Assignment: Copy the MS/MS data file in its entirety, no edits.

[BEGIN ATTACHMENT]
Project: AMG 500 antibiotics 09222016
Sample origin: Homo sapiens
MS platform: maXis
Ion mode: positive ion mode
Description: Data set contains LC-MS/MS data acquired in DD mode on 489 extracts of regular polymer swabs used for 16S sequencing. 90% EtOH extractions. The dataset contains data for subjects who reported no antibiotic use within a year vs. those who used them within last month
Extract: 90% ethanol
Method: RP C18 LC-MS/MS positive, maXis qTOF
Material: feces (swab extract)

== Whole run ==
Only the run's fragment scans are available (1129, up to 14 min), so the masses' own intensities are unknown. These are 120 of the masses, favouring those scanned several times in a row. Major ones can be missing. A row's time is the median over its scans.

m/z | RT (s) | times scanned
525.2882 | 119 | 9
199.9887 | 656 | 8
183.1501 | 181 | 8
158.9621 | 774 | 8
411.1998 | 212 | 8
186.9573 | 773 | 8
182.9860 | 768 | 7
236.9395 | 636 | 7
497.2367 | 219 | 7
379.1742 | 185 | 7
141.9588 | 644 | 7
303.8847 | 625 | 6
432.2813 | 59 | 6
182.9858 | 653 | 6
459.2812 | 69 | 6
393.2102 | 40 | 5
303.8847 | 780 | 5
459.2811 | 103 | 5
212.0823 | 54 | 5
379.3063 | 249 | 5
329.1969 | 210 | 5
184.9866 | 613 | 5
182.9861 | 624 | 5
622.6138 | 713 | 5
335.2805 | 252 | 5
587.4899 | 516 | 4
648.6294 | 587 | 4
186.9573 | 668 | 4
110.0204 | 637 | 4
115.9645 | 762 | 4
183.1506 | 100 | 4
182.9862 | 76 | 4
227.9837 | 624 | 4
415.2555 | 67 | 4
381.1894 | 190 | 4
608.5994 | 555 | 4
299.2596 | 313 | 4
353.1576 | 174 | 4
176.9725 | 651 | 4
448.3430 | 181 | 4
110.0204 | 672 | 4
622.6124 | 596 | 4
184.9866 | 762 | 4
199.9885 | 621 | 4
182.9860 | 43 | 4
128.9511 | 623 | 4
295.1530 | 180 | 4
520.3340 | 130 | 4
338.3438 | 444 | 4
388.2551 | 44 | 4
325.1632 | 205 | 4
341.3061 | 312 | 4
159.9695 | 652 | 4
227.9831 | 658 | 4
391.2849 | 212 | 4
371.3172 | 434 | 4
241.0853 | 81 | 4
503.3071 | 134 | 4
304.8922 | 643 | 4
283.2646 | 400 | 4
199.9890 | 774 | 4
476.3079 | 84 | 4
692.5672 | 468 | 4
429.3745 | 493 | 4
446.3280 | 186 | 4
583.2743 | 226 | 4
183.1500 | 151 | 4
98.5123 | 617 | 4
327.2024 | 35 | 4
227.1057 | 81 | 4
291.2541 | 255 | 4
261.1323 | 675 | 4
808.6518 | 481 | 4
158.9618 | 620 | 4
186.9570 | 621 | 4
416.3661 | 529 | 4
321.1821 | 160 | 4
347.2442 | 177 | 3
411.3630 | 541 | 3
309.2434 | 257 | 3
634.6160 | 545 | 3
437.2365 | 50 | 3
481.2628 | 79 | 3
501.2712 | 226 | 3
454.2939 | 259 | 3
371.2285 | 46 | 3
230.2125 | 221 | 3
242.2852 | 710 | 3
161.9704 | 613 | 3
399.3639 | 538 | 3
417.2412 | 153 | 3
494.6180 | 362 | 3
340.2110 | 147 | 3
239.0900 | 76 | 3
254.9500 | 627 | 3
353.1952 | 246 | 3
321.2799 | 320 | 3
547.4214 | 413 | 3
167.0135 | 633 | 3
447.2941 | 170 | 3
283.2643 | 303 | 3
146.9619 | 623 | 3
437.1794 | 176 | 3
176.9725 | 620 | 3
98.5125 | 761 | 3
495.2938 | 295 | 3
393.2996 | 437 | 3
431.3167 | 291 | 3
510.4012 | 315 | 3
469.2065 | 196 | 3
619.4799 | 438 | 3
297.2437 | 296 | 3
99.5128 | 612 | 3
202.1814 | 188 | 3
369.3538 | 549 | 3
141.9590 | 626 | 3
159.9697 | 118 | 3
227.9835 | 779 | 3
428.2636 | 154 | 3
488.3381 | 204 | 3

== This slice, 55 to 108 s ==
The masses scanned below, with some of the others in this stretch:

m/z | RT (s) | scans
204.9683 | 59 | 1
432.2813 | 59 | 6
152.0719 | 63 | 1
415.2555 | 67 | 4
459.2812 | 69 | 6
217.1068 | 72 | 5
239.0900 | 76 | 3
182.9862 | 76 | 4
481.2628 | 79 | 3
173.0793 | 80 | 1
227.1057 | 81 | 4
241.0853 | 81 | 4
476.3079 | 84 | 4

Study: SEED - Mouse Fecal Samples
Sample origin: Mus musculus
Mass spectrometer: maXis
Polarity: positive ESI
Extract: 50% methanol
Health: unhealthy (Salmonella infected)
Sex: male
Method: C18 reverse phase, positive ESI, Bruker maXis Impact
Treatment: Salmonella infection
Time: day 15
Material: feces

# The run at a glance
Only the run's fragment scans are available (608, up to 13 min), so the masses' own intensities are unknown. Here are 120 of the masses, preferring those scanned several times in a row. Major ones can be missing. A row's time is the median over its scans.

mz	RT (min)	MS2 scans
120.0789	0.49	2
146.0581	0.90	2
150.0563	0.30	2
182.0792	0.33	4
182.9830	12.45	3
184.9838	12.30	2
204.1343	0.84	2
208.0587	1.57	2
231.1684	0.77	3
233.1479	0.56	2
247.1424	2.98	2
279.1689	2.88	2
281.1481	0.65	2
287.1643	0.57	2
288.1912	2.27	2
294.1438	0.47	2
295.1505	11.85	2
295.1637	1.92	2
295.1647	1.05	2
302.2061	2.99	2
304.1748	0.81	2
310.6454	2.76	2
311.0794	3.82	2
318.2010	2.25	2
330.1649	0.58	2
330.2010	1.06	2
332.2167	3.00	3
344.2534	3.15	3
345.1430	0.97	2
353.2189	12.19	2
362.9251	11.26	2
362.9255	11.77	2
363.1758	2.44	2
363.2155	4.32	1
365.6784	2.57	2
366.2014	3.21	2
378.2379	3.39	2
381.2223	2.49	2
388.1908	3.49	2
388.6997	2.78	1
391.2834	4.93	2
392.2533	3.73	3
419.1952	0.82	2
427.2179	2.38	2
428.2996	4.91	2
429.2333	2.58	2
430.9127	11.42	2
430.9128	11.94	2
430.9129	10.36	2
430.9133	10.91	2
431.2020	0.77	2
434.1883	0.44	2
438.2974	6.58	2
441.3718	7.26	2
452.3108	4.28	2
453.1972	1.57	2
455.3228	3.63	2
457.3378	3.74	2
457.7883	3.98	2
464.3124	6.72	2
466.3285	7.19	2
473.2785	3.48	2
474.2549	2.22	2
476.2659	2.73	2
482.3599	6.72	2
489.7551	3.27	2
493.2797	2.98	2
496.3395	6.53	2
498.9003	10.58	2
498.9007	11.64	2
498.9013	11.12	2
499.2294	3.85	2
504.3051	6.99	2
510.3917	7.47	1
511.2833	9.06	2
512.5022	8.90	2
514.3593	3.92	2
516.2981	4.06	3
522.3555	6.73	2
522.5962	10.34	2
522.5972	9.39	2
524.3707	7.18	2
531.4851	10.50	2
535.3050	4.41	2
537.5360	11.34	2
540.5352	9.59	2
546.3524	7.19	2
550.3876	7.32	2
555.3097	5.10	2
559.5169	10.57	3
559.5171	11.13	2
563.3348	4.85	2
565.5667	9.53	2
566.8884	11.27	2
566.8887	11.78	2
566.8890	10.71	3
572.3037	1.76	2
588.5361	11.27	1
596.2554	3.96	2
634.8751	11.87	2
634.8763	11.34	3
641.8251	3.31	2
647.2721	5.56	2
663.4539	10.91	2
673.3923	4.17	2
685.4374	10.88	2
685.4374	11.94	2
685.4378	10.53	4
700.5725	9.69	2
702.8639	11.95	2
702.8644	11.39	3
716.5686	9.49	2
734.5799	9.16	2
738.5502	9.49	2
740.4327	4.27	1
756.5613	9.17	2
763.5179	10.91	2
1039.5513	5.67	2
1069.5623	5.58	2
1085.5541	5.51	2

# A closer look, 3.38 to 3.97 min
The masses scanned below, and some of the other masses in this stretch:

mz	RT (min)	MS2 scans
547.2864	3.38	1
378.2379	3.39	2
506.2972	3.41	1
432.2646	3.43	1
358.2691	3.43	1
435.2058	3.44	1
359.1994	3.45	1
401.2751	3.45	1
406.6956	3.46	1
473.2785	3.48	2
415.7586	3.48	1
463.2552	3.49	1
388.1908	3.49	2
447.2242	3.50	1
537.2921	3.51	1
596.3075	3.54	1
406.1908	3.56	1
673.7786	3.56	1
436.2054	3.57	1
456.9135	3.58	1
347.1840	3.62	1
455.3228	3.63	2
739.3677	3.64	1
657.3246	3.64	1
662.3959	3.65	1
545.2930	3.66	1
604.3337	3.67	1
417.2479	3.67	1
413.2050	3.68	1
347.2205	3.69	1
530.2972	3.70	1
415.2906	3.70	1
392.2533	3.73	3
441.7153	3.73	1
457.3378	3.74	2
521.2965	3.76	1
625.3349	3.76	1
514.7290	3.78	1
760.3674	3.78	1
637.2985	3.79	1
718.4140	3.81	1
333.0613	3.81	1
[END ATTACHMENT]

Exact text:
Project: AMG 500 antibiotics 09222016
Sample origin: Homo sapiens
MS platform: maXis
Ion mode: positive ion mode
Description: Data set contains LC-MS/MS data acquired in DD mode on 489 extracts of regular polymer swabs used for 16S sequencing. 90% EtOH extractions. The dataset contains data for subjects who reported no antibiotic use within a year vs. those who used them within last month
Extract: 90% ethanol
Method: RP C18 LC-MS/MS positive, maXis qTOF
Material: feces (swab extract)

== Whole run ==
Only the run's fragment scans are available (1129, up to 14 min), so the masses' own intensities are unknown. These are 120 of the masses, favouring those scanned several times in a row. Major ones can be missing. A row's time is the median over its scans.

m/z | RT (s) | times scanned
525.2882 | 119 | 9
199.9887 | 656 | 8
183.1501 | 181 | 8
158.9621 | 774 | 8
411.1998 | 212 | 8
186.9573 | 773 | 8
182.9860 | 768 | 7
236.9395 | 636 | 7
497.2367 | 219 | 7
379.1742 | 185 | 7
141.9588 | 644 | 7
303.8847 | 625 | 6
432.2813 | 59 | 6
182.9858 | 653 | 6
459.2812 | 69 | 6
393.2102 | 40 | 5
303.8847 | 780 | 5
459.2811 | 103 | 5
212.0823 | 54 | 5
379.3063 | 249 | 5
329.1969 | 210 | 5
184.9866 | 613 | 5
182.9861 | 624 | 5
622.6138 | 713 | 5
335.2805 | 252 | 5
587.4899 | 516 | 4
648.6294 | 587 | 4
186.9573 | 668 | 4
110.0204 | 637 | 4
115.9645 | 762 | 4
183.1506 | 100 | 4
182.9862 | 76 | 4
227.9837 | 624 | 4
415.2555 | 67 | 4
381.1894 | 190 | 4
608.5994 | 555 | 4
299.2596 | 313 | 4
353.1576 | 174 | 4
176.9725 | 651 | 4
448.3430 | 181 | 4
110.0204 | 672 | 4
622.6124 | 596 | 4
184.9866 | 762 | 4
199.9885 | 621 | 4
182.9860 | 43 | 4
128.9511 | 623 | 4
295.1530 | 180 | 4
520.3340 | 130 | 4
338.3438 | 444 | 4
388.2551 | 44 | 4
325.1632 | 205 | 4
341.3061 | 312 | 4
159.9695 | 652 | 4
227.9831 | 658 | 4
391.2849 | 212 | 4
371.3172 | 434 | 4
241.0853 | 81 | 4
503.3071 | 134 | 4
304.8922 | 643 | 4
283.2646 | 400 | 4
199.9890 | 774 | 4
476.3079 | 84 | 4
692.5672 | 468 | 4
429.3745 | 493 | 4
446.3280 | 186 | 4
583.2743 | 226 | 4
183.1500 | 151 | 4
98.5123 | 617 | 4
327.2024 | 35 | 4
227.1057 | 81 | 4
291.2541 | 255 | 4
261.1323 | 675 | 4
808.6518 | 481 | 4
158.9618 | 620 | 4
186.9570 | 621 | 4
416.3661 | 529 | 4
321.1821 | 160 | 4
347.2442 | 177 | 3
411.3630 | 541 | 3
309.2434 | 257 | 3
634.6160 | 545 | 3
437.2365 | 50 | 3
481.2628 | 79 | 3
501.2712 | 226 | 3
454.2939 | 259 | 3
371.2285 | 46 | 3
230.2125 | 221 | 3
242.2852 | 710 | 3
161.9704 | 613 | 3
399.3639 | 538 | 3
417.2412 | 153 | 3
494.6180 | 362 | 3
340.2110 | 147 | 3
239.0900 | 76 | 3
254.9500 | 627 | 3
353.1952 | 246 | 3
321.2799 | 320 | 3
547.4214 | 413 | 3
167.0135 | 633 | 3
447.2941 | 170 | 3
283.2643 | 303 | 3
146.9619 | 623 | 3
437.1794 | 176 | 3
176.9725 | 620 | 3
98.5125 | 761 | 3
495.2938 | 295 | 3
393.2996 | 437 | 3
431.3167 | 291 | 3
510.4012 | 315 | 3
469.2065 | 196 | 3
619.4799 | 438 | 3
297.2437 | 296 | 3
99.5128 | 612 | 3
202.1814 | 188 | 3
369.3538 | 549 | 3
141.9590 | 626 | 3
159.9697 | 118 | 3
227.9835 | 779 | 3
428.2636 | 154 | 3
488.3381 | 204 | 3

== This slice, 55 to 108 s ==
The masses scanned below, with some of the others in this stretch:

m/z | RT (s) | scans
204.9683 | 59 | 1
432.2813 | 59 | 6
152.0719 | 63 | 1
415.2555 | 67 | 4
459.2812 | 69 | 6
217.1068 | 72 | 5
239.0900 | 76 | 3
182.9862 | 76 | 4
481.2628 | 79 | 3
173.0793 | 80 | 1
227.1057 | 81 | 4
241.0853 | 81 | 4
476.3079 | 84 | 4

Study: SEED - Mouse Fecal Samples
Sample origin: Mus musculus
Mass spectrometer: maXis
Polarity: positive ESI
Extract: 50% methanol
Health: unhealthy (Salmonella infected)
Sex: male
Method: C18 reverse phase, positive ESI, Bruker maXis Impact
Treatment: Salmonella infection
Time: day 15
Material: feces

# The run at a glance
Only the run's fragment scans are available (608, up to 13 min), so the masses' own intensities are unknown. Here are 120 of the masses, preferring those scanned several times in a row. Major ones can be missing. A row's time is the median over its scans.

mz	RT (min)	MS2 scans
120.0789	0.49	2
146.0581	0.90	2
150.0563	0.30	2
182.0792	0.33	4
182.9830	12.45	3
184.9838	12.30	2
204.1343	0.84	2
208.0587	1.57	2
231.1684	0.77	3
233.1479	0.56	2
247.1424	2.98	2
279.1689	2.88	2
281.1481	0.65	2
287.1643	0.57	2
288.1912	2.27	2
294.1438	0.47	2
295.1505	11.85	2
295.1637	1.92	2
295.1647	1.05	2
302.2061	2.99	2
304.1748	0.81	2
310.6454	2.76	2
311.0794	3.82	2
318.2010	2.25	2
330.1649	0.58	2
330.2010	1.06	2
332.2167	3.00	3
344.2534	3.15	3
345.1430	0.97	2
353.2189	12.19	2
362.9251	11.26	2
362.9255	11.77	2
363.1758	2.44	2
363.2155	4.32	1
365.6784	2.57	2
366.2014	3.21	2
378.2379	3.39	2
381.2223	2.49	2
388.1908	3.49	2
388.6997	2.78	1
391.2834	4.93	2
392.2533	3.73	3
419.1952	0.82	2
427.2179	2.38	2
428.2996	4.91	2
429.2333	2.58	2
430.9127	11.42	2
430.9128	11.94	2
430.9129	10.36	2
430.9133	10.91	2
431.2020	0.77	2
434.1883	0.44	2
438.2974	6.58	2
441.3718	7.26	2
452.3108	4.28	2
453.1972	1.57	2
455.3228	3.63	2
457.3378	3.74	2
457.7883	3.98	2
464.3124	6.72	2
466.3285	7.19	2
473.2785	3.48	2
474.2549	2.22	2
476.2659	2.73	2
482.3599	6.72	2
489.7551	3.27	2
493.2797	2.98	2
496.3395	6.53	2
498.9003	10.58	2
498.9007	11.64	2
498.9013	11.12	2
499.2294	3.85	2
504.3051	6.99	2
510.3917	7.47	1
511.2833	9.06	2
512.5022	8.90	2
514.3593	3.92	2
516.2981	4.06	3
522.3555	6.73	2
522.5962	10.34	2
522.5972	9.39	2
524.3707	7.18	2
531.4851	10.50	2
535.3050	4.41	2
537.5360	11.34	2
540.5352	9.59	2
546.3524	7.19	2
550.3876	7.32	2
555.3097	5.10	2
559.5169	10.57	3
559.5171	11.13	2
563.3348	4.85	2
565.5667	9.53	2
566.8884	11.27	2
566.8887	11.78	2
566.8890	10.71	3
572.3037	1.76	2
588.5361	11.27	1
596.2554	3.96	2
634.8751	11.87	2
634.8763	11.34	3
641.8251	3.31	2
647.2721	5.56	2
663.4539	10.91	2
673.3923	4.17	2
685.4374	10.88	2
685.4374	11.94	2
685.4378	10.53	4
700.5725	9.69	2
702.8639	11.95	2
702.8644	11.39	3
716.5686	9.49	2
734.5799	9.16	2
738.5502	9.49	2
740.4327	4.27	1
756.5613	9.17	2
763.5179	10.91	2
1039.5513	5.67	2
1069.5623	5.58	2
1085.5541	5.51	2

# A closer look, 3.38 to 3.97 min
The masses scanned below, and some of the other masses in this stretch:

mz	RT (min)	MS2 scans
547.2864	3.38	1
378.2379	3.39	2
506.2972	3.41	1
432.2646	3.43	1
358.2691	3.43	1
435.2058	3.44	1
359.1994	3.45	1
401.2751	3.45	1
406.6956	3.46	1
473.2785	3.48	2
415.7586	3.48	1
463.2552	3.49	1
388.1908	3.49	2
447.2242	3.50	1
537.2921	3.51	1
596.3075	3.54	1
406.1908	3.56	1
673.7786	3.56	1
436.2054	3.57	1
456.9135	3.58	1
347.1840	3.62	1
455.3228	3.63	2
739.3677	3.64	1
657.3246	3.64	1
662.3959	3.65	1
545.2930	3.66	1
604.3337	3.67	1
417.2479	3.67	1
413.2050	3.68	1
347.2205	3.69	1
530.2972	3.70	1
415.2906	3.70	1
392.2533	3.73	3
441.7153	3.73	1
457.3378	3.74	2
521.2965	3.76	1
625.3349	3.76	1
514.7290	3.78	1
760.3674	3.78	1
637.2985	3.79	1
718.4140	3.81	1
333.0613	3.81	1